Business Education Feature

Launchbox Summer Accelerator Among Three Startup Programmes at Trinity This Summer

 (l-r) Cian Forgarty and Jack Dooley of Greener Globe, participating in LaunchBox 2018, Trinity’s student accelerator. Photo courtesy of LaunchBox

All the teams chosen to participate in LaunchBox summer accelerator have two things in common, says Programme Manager Alison Tracey: an idea with the ability to create impact, and the right team to make it happen.

Hosted by the Innovation and Entrepreneurship Hub at Trinity College Dublin, LaunchBox has seen 122 jobs created and €6.3 million raised since its inception in 2013. The three month programme gives ten teams of Trinity students access to facilities, resources and a lecture series geared toward helping their startup succeed.

During the programme, the students’ startups will be their full time jobs, complete with weekly pay. “They’re here from 9 to 5 every day, they’re treated as employees, and they’re working very, very hard to bring their idea to full fruition,” says Michael Lynham, Marketing and Communications Manager.

The daily work the students put into their projects culminates in Demo Day each August, where the ten teams present their prototypes before a panel of judges in the hopes of being crowned winner or runner up and receiving a prize of either €3,500 or €1,600.

LaunchBox already has several successful companies among its alumni. FoodCloud, a business that seeks to reduce food waste by pairing grocery stores and restaurants with charities; biodegradable backpack company Hamal; and Artomatix digital art creation are among the teams that continued after their participation in the programme. About 50 percent of LaunchBox startups follow this trend.

The teams, which Lynham says typically consist of four or five members between the ages of 18 and 25, already have their project in mind when they apply for LaunchBox. After submitting their applications, the groups must go through a screening process and pitch their idea to a panel in the hopes of being selected. LaunchBox encourages representatives from all disciplines to participate.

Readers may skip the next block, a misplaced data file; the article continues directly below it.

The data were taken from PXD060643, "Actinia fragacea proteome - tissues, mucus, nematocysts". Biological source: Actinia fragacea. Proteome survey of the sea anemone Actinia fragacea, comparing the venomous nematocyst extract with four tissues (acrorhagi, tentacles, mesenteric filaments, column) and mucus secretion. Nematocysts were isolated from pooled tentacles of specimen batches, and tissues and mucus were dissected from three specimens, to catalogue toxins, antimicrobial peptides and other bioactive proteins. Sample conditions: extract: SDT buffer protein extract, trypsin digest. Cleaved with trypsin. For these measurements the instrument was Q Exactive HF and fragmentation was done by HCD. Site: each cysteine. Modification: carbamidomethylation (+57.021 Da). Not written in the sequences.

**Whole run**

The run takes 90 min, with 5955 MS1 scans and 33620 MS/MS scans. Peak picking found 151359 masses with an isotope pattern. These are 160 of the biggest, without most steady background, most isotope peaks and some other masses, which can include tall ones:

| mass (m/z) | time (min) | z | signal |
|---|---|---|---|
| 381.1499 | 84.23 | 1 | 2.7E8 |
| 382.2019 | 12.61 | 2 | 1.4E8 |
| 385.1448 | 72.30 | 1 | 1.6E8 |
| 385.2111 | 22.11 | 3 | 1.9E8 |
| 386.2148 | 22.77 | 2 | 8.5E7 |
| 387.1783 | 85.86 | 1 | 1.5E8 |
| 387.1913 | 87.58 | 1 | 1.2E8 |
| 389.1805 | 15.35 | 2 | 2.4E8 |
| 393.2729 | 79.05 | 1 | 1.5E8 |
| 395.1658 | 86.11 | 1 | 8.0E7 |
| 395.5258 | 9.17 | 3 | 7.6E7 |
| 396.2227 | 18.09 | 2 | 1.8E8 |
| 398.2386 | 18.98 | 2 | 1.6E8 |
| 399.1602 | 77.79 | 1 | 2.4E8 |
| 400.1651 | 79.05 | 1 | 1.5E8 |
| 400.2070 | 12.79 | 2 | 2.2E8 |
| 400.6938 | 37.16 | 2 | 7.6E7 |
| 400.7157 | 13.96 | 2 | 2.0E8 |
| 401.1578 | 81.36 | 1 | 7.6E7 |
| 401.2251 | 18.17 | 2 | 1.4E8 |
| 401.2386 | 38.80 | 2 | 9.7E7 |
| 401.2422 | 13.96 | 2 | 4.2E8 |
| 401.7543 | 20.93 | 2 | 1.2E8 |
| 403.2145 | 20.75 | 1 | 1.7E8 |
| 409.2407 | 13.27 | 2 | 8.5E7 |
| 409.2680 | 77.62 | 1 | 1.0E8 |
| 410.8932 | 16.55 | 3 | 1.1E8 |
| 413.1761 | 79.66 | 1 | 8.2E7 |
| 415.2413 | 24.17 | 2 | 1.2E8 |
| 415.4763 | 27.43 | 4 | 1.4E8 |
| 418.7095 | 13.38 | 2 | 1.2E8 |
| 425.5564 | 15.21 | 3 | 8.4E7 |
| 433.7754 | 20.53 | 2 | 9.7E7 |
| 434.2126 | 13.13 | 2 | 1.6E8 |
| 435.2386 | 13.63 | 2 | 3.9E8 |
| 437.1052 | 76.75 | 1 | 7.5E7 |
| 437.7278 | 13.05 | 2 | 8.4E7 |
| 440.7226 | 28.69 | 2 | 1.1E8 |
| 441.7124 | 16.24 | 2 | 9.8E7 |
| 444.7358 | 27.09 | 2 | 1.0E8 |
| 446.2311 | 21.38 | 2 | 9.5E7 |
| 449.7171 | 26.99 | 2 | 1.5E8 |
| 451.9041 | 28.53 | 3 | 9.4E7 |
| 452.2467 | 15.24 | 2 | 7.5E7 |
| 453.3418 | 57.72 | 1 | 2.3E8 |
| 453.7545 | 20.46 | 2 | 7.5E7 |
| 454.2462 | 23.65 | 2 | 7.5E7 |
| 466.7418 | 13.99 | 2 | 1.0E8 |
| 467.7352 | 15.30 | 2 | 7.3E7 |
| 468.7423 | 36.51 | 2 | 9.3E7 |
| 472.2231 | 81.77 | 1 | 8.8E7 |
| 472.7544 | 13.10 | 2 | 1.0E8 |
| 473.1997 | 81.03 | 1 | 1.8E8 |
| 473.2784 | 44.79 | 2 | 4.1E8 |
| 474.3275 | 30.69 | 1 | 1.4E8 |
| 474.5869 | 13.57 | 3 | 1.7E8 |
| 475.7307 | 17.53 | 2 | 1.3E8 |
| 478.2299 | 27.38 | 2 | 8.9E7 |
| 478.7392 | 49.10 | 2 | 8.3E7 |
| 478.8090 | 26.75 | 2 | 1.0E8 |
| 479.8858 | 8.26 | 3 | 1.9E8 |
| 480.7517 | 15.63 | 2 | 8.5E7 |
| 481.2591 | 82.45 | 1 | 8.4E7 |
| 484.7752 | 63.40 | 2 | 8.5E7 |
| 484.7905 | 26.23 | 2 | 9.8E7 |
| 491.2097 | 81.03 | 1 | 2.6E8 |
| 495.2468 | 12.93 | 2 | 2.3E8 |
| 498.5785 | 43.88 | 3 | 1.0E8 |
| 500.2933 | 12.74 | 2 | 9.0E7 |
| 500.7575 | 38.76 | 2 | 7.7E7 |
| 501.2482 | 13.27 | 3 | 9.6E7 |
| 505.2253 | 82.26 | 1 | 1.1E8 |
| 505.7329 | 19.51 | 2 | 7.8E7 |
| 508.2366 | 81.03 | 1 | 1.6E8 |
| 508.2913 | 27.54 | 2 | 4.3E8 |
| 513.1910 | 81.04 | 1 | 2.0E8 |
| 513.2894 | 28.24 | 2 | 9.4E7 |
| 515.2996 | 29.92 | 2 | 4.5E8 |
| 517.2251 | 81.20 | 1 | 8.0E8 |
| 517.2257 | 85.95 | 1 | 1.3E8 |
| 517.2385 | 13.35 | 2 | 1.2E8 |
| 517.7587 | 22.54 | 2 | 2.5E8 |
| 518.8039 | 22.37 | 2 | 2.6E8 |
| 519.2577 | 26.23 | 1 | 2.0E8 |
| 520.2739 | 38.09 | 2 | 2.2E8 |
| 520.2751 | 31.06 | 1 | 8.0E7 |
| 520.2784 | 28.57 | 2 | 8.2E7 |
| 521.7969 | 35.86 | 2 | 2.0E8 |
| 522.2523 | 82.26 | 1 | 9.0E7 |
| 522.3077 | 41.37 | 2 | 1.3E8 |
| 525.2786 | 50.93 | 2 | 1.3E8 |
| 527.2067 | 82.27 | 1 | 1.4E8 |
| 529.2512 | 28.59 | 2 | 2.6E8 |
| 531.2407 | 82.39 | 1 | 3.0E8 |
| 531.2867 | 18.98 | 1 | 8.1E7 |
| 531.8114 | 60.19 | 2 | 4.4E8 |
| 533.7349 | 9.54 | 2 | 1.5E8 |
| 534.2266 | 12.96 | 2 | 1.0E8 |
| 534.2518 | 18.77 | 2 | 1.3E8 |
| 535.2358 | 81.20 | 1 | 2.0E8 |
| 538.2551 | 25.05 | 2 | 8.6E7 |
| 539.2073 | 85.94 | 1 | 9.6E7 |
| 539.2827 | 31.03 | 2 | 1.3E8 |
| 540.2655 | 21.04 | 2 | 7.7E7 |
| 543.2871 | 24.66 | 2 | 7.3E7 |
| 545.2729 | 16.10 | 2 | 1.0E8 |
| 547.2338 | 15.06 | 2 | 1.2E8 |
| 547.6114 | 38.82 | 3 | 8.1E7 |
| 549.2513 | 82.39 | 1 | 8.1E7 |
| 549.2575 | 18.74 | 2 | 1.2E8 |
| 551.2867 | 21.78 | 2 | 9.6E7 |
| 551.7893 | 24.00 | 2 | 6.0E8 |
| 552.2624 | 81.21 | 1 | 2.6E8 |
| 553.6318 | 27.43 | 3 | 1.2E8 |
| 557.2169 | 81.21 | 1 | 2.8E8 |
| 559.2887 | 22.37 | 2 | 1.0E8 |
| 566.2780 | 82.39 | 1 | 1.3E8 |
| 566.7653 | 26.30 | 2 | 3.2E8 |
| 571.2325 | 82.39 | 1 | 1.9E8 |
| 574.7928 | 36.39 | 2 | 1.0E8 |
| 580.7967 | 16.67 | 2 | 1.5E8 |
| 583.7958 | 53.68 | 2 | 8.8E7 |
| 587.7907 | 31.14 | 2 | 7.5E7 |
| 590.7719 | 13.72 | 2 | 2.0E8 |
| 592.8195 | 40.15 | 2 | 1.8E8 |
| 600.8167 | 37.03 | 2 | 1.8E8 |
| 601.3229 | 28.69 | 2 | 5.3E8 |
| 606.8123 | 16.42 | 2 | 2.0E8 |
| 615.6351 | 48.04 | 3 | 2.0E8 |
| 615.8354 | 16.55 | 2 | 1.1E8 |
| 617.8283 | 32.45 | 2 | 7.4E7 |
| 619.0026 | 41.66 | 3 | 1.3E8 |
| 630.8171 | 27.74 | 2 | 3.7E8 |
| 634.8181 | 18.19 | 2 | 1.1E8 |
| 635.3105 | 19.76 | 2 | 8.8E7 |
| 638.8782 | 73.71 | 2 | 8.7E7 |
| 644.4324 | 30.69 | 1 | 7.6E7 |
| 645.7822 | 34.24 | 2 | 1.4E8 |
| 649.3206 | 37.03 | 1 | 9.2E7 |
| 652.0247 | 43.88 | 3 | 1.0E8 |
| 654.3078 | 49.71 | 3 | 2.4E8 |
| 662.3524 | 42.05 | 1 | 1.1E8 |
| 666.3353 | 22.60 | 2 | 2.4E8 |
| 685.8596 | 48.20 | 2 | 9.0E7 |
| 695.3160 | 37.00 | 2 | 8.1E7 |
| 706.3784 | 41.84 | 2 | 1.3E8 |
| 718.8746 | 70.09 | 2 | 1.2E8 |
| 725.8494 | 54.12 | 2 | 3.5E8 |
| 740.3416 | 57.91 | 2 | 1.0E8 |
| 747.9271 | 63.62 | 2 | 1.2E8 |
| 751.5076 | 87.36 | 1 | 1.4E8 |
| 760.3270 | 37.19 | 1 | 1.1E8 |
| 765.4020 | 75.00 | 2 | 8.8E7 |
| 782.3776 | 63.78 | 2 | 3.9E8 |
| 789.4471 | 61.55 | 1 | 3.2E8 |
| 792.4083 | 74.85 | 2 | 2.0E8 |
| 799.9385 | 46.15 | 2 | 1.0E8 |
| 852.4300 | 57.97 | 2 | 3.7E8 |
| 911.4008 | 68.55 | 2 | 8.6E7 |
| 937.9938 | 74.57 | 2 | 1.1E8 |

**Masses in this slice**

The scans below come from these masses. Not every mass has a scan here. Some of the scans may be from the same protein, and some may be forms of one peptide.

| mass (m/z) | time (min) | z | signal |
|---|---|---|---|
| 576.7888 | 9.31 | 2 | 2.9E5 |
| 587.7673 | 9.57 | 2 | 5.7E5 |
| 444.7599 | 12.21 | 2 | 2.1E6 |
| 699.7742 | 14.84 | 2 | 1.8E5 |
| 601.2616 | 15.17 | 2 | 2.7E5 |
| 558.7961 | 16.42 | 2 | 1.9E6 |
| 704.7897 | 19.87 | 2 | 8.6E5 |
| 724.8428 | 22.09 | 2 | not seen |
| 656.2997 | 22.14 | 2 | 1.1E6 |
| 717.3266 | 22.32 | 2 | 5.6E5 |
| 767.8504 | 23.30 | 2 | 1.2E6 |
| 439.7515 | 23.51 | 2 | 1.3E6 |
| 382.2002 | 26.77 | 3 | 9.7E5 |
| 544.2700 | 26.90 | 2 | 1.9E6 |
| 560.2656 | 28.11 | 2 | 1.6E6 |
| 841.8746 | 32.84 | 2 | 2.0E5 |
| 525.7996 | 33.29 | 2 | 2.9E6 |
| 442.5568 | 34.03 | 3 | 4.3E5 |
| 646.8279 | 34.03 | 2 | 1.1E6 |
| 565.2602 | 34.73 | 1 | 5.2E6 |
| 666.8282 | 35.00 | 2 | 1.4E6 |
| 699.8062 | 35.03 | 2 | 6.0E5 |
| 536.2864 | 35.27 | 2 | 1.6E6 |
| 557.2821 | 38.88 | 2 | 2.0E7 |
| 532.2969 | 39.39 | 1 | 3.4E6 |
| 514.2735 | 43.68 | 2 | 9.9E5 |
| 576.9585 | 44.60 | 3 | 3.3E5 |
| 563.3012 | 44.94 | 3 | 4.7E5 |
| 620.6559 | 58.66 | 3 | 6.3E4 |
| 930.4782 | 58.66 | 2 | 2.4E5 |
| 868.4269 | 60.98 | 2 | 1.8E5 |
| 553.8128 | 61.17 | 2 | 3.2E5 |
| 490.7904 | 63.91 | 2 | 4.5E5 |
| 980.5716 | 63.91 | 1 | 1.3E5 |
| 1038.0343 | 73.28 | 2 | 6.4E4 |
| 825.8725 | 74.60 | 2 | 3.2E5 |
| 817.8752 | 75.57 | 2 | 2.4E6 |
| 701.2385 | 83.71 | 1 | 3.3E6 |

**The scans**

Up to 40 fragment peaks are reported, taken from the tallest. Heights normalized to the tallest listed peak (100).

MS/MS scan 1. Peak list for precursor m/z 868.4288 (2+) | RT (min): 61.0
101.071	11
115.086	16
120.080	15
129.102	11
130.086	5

“We want to encourage an art student just as much as a business student or an engineering student or a medical student, to go forward, to be an entrepreneur, to create,” Lynham says.

Beyond the practical skills needed to navigate the startup ecosystem in Dublin and beyond, Lynham says students cultivate a lot of other life skills along the way. Communication, flexibility, and problem solving are among the most valuable life skills that programme participants earn, he says.

These skills are integral for facing the challenges within the programme – such as searching for funding, learning to be professional, and working out issues with the actual prototype – but Lynham says they’ll also play an important role in each student’s future career, regardless of whether they end up working in that field.

“They can still take those skills with them and those learnings with them, whether they work for a company or not,” he says. “Entrepreneurship, I think, is going to be a key pillar for any professional in any organization.”

In addition to LaunchBox, Trinity’s Innovation and Entrepreneurship Hub will host two similar programmes this year. As a member of the European Institute for Innovation and Technology, the university has been chosen to host one six-week programme for health technology startups and one for climate-related startups.

In 2018, more than 150 teams from across Europe applied for EIT Health Validator, the health technology programme. As with LaunchBox, only 10 could be accepted.

“Those two EIT programmes – the health and the climate – are really making a positive impact to society,” says Lynham. “Climate change and health are really, really positive innovation stories to be a part of.”

Both programmes are EU funded and will focus on pre-existing companies run by adults who already have working professional experience. Many of the programmes’ participants, says Lynham, will be developing new products for their company or working to get a company off the ground.

“We were very proud to be selected to be a part of the EIT programmes and we’re hoping that next year we’ll be selected again to host this and to be part of it,” he says. “It’s a big honor for us and we love the international element, too.”

By the end of this summer, 30 startup teams will have had access to Trinity’s expert staff and resources between the three programmes. Tracey says she looks forward to seeing another summer of LaunchBox students develop.

“At the end, they are so much more confident,” she says. “They know what they don’t know but they know they can go out and learn.”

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